In an article published by The Hill today, “defense” industry lobbyists have proven again why they’re among the lowest lifeforms on the planet. A number of them (joined by think-tank nomenklatura — often difficult to distinguish from “defense” lobbyists) argue that the Ghouta crisis will give opponents to DOD sequestration cuts some moral ammunition.
…Michael Herson, the president of American Defense International, a defense lobbying firm, said military action in Syria could boost the arguments of Sens. John McCain (R-Ariz.) and Lindsey Graham (R-S.C.), who both want to reverse the sequester.
Both senators support military action against Syria, though they and the White House oppose having U.S. boots on the ground.
“This brings to light that hey, the world is still a dangerous place, and we’re gong to have to have a military that can respond anywhere and anytime, and that costs money,” said Herson.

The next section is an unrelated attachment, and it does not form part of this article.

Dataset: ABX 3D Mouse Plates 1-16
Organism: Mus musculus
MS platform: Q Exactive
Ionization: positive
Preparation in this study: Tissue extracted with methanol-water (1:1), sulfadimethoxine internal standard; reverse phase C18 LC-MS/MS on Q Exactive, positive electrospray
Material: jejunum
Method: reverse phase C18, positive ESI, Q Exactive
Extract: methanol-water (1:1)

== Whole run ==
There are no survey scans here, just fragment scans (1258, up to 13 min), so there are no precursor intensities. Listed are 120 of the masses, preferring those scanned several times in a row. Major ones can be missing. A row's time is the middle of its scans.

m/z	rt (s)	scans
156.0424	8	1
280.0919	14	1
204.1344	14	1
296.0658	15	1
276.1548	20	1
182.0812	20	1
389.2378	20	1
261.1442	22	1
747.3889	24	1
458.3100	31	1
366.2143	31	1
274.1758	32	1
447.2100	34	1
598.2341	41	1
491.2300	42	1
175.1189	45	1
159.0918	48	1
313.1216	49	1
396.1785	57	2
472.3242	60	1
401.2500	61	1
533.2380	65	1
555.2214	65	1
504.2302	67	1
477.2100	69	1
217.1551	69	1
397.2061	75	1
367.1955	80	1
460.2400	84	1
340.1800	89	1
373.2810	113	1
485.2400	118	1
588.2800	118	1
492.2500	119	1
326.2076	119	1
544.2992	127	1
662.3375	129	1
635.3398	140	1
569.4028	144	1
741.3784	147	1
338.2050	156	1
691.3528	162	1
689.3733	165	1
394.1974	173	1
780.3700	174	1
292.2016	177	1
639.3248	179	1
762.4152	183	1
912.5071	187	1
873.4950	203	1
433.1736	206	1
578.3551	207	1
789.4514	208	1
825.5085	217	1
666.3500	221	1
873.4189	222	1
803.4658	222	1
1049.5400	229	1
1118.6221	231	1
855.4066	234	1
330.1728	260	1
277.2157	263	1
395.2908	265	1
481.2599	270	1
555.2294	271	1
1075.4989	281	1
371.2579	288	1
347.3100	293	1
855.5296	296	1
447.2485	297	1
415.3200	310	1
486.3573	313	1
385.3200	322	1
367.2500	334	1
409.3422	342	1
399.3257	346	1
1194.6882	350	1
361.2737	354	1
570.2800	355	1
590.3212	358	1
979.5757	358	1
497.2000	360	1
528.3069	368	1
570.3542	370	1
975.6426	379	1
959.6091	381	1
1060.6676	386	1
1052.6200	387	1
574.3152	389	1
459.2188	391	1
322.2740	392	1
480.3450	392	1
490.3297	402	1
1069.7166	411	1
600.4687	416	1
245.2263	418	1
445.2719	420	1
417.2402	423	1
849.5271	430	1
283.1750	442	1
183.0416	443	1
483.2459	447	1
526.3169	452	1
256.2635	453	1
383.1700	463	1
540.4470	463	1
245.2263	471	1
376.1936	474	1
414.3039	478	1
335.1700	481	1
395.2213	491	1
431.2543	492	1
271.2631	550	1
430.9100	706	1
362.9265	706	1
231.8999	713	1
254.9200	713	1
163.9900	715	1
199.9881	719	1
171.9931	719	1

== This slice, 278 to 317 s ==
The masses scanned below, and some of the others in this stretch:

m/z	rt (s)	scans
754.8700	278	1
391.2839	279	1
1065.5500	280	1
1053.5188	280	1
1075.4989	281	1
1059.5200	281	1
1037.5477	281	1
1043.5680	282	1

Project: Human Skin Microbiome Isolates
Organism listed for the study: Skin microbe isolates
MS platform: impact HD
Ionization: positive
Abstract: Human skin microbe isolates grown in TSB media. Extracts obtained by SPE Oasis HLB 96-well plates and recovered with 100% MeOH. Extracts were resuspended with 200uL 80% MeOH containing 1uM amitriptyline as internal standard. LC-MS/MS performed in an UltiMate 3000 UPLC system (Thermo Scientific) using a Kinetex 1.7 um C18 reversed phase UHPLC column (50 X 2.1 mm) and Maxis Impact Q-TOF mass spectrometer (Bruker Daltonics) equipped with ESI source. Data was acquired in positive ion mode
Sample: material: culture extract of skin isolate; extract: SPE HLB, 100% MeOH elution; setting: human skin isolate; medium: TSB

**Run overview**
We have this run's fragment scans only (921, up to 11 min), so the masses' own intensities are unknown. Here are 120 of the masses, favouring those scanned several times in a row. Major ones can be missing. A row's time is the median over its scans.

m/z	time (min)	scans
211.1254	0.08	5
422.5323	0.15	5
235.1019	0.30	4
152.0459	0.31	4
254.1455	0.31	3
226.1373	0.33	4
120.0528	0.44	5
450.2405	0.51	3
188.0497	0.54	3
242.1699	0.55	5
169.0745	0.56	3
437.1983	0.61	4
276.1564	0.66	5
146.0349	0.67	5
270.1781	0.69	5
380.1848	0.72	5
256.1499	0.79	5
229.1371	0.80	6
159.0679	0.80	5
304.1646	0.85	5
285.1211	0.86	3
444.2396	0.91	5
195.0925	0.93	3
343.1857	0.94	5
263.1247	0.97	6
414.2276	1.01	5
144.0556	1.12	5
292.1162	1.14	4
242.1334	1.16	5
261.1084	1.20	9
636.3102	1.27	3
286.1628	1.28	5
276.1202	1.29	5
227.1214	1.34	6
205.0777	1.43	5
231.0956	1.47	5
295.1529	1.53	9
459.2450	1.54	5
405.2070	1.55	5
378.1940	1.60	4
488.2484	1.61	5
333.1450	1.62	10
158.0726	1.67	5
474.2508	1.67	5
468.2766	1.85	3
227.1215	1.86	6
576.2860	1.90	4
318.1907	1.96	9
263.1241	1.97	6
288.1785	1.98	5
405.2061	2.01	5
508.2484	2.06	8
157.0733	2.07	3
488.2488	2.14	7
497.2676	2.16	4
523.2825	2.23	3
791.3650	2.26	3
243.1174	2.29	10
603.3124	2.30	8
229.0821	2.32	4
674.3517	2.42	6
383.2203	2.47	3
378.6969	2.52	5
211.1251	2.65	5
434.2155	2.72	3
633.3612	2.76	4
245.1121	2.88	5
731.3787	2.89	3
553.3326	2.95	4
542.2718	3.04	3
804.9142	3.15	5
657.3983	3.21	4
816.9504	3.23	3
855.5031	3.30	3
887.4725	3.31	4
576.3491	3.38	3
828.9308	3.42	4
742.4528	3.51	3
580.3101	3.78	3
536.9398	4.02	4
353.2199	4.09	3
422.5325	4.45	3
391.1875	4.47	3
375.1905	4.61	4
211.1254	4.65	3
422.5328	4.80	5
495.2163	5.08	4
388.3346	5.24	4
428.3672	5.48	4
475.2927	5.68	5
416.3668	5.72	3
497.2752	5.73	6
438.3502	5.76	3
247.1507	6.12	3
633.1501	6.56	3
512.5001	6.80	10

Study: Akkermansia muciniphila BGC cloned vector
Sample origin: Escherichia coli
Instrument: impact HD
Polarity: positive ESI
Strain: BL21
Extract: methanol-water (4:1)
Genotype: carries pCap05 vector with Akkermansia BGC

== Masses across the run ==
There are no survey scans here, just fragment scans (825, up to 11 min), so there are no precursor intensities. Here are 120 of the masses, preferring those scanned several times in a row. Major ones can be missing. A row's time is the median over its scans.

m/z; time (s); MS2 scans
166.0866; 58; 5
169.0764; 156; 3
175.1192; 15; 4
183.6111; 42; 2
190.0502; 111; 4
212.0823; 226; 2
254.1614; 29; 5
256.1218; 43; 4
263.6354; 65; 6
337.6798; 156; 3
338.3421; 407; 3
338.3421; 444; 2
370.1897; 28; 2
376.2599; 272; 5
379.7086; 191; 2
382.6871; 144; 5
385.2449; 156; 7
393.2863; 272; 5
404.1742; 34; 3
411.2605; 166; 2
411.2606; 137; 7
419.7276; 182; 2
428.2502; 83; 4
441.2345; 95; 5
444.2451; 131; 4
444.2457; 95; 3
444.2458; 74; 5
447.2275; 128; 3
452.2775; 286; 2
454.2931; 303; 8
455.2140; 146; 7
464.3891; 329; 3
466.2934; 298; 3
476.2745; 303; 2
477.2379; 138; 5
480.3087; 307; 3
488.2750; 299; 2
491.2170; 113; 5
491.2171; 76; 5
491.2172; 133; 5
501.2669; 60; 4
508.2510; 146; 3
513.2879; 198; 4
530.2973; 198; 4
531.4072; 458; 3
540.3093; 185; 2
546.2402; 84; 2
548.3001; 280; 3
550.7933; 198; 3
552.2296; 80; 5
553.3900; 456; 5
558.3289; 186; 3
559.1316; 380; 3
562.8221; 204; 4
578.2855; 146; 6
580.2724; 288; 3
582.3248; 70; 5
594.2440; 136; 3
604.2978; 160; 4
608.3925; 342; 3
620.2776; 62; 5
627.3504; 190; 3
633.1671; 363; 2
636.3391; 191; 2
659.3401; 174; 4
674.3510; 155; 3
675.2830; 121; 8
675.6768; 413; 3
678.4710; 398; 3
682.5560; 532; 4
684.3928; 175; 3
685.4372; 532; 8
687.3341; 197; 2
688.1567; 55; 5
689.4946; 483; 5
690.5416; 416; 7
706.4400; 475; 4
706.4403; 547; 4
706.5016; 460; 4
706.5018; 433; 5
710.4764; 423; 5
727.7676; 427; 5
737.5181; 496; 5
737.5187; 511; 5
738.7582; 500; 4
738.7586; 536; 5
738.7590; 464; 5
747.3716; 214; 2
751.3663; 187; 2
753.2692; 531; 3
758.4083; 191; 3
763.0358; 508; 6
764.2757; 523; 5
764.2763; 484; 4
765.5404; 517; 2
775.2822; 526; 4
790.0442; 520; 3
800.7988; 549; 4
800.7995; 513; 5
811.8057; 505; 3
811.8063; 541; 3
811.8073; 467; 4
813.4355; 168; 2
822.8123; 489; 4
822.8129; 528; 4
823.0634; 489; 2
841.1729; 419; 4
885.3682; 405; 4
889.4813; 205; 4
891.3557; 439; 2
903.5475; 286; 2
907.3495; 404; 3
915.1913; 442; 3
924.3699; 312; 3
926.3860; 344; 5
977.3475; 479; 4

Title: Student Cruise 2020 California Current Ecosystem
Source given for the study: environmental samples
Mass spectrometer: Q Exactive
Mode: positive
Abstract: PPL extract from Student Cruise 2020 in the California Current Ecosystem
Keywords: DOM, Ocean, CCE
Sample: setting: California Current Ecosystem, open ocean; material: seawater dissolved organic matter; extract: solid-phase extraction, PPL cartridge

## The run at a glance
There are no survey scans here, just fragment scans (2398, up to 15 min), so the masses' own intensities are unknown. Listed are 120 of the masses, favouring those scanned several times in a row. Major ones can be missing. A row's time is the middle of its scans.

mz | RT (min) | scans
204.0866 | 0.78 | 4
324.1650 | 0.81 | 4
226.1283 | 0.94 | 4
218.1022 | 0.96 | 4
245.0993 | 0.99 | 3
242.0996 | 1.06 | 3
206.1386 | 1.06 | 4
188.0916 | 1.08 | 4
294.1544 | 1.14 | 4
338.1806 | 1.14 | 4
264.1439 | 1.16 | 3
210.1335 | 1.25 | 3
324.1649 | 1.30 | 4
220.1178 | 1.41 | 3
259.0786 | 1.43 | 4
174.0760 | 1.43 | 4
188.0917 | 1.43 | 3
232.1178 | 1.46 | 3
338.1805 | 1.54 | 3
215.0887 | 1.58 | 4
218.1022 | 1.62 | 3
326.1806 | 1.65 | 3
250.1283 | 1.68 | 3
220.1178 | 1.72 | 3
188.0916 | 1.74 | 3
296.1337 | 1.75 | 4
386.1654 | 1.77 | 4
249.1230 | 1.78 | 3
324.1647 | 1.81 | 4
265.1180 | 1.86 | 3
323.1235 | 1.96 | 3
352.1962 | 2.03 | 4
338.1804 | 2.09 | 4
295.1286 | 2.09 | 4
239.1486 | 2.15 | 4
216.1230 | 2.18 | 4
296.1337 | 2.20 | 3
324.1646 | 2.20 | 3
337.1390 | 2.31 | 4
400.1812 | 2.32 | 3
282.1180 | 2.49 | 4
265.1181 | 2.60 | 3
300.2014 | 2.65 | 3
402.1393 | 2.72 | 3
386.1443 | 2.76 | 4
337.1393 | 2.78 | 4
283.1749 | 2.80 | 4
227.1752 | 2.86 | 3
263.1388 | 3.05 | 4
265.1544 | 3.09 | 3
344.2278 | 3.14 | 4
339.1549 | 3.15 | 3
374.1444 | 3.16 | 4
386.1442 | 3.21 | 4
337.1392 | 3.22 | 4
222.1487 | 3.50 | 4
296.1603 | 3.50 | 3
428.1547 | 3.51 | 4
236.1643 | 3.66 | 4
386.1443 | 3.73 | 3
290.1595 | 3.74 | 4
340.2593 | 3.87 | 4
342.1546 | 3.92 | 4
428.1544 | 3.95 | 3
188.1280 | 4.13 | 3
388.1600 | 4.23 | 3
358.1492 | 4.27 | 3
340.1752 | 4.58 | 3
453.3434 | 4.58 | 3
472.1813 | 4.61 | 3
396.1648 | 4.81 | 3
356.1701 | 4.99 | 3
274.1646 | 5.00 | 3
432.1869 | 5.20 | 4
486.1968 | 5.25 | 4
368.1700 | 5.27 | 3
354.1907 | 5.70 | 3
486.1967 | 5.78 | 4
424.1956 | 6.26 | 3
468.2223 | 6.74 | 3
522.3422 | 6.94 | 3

Dan Stohr, a spokesman for the Aerospace Industries Association, echoed Herson’s argument.
“It is absolutely true that situations like Syria and Egypt demonstrate the world is still very much a dangerous place. U.S. national security interests are at risk every day. So sequestration really is the wrong answer for addressing those national security concerns,” Stohr said.
Au contraire. I can’t think of a conflict that better demonstrates why we need to take the bluntest of meat axes to the Pentagon budget. We’d be intervening (without much international support) as a life-saving measure (of questionable effectiveness) over allegations (unproven beyond any reasonable doubt) surrounding hundreds of deaths (in a conflict that has seen 100,000 plus fatal casualties, with the plurality caused by our allies), when we could save lives by dropping the demand for regime change and pressing for cease-fire negotiations without preconditions. That were even seriously considering such madness is a clear indication we’re appropriating too many tax dollars to “defense.” On top of that, the vast majority of Americans “strongly oppose” intervention — a reality that makes the sequestration-reversal argument even more shameless (not that shame is the strong suit of the “defense” industry).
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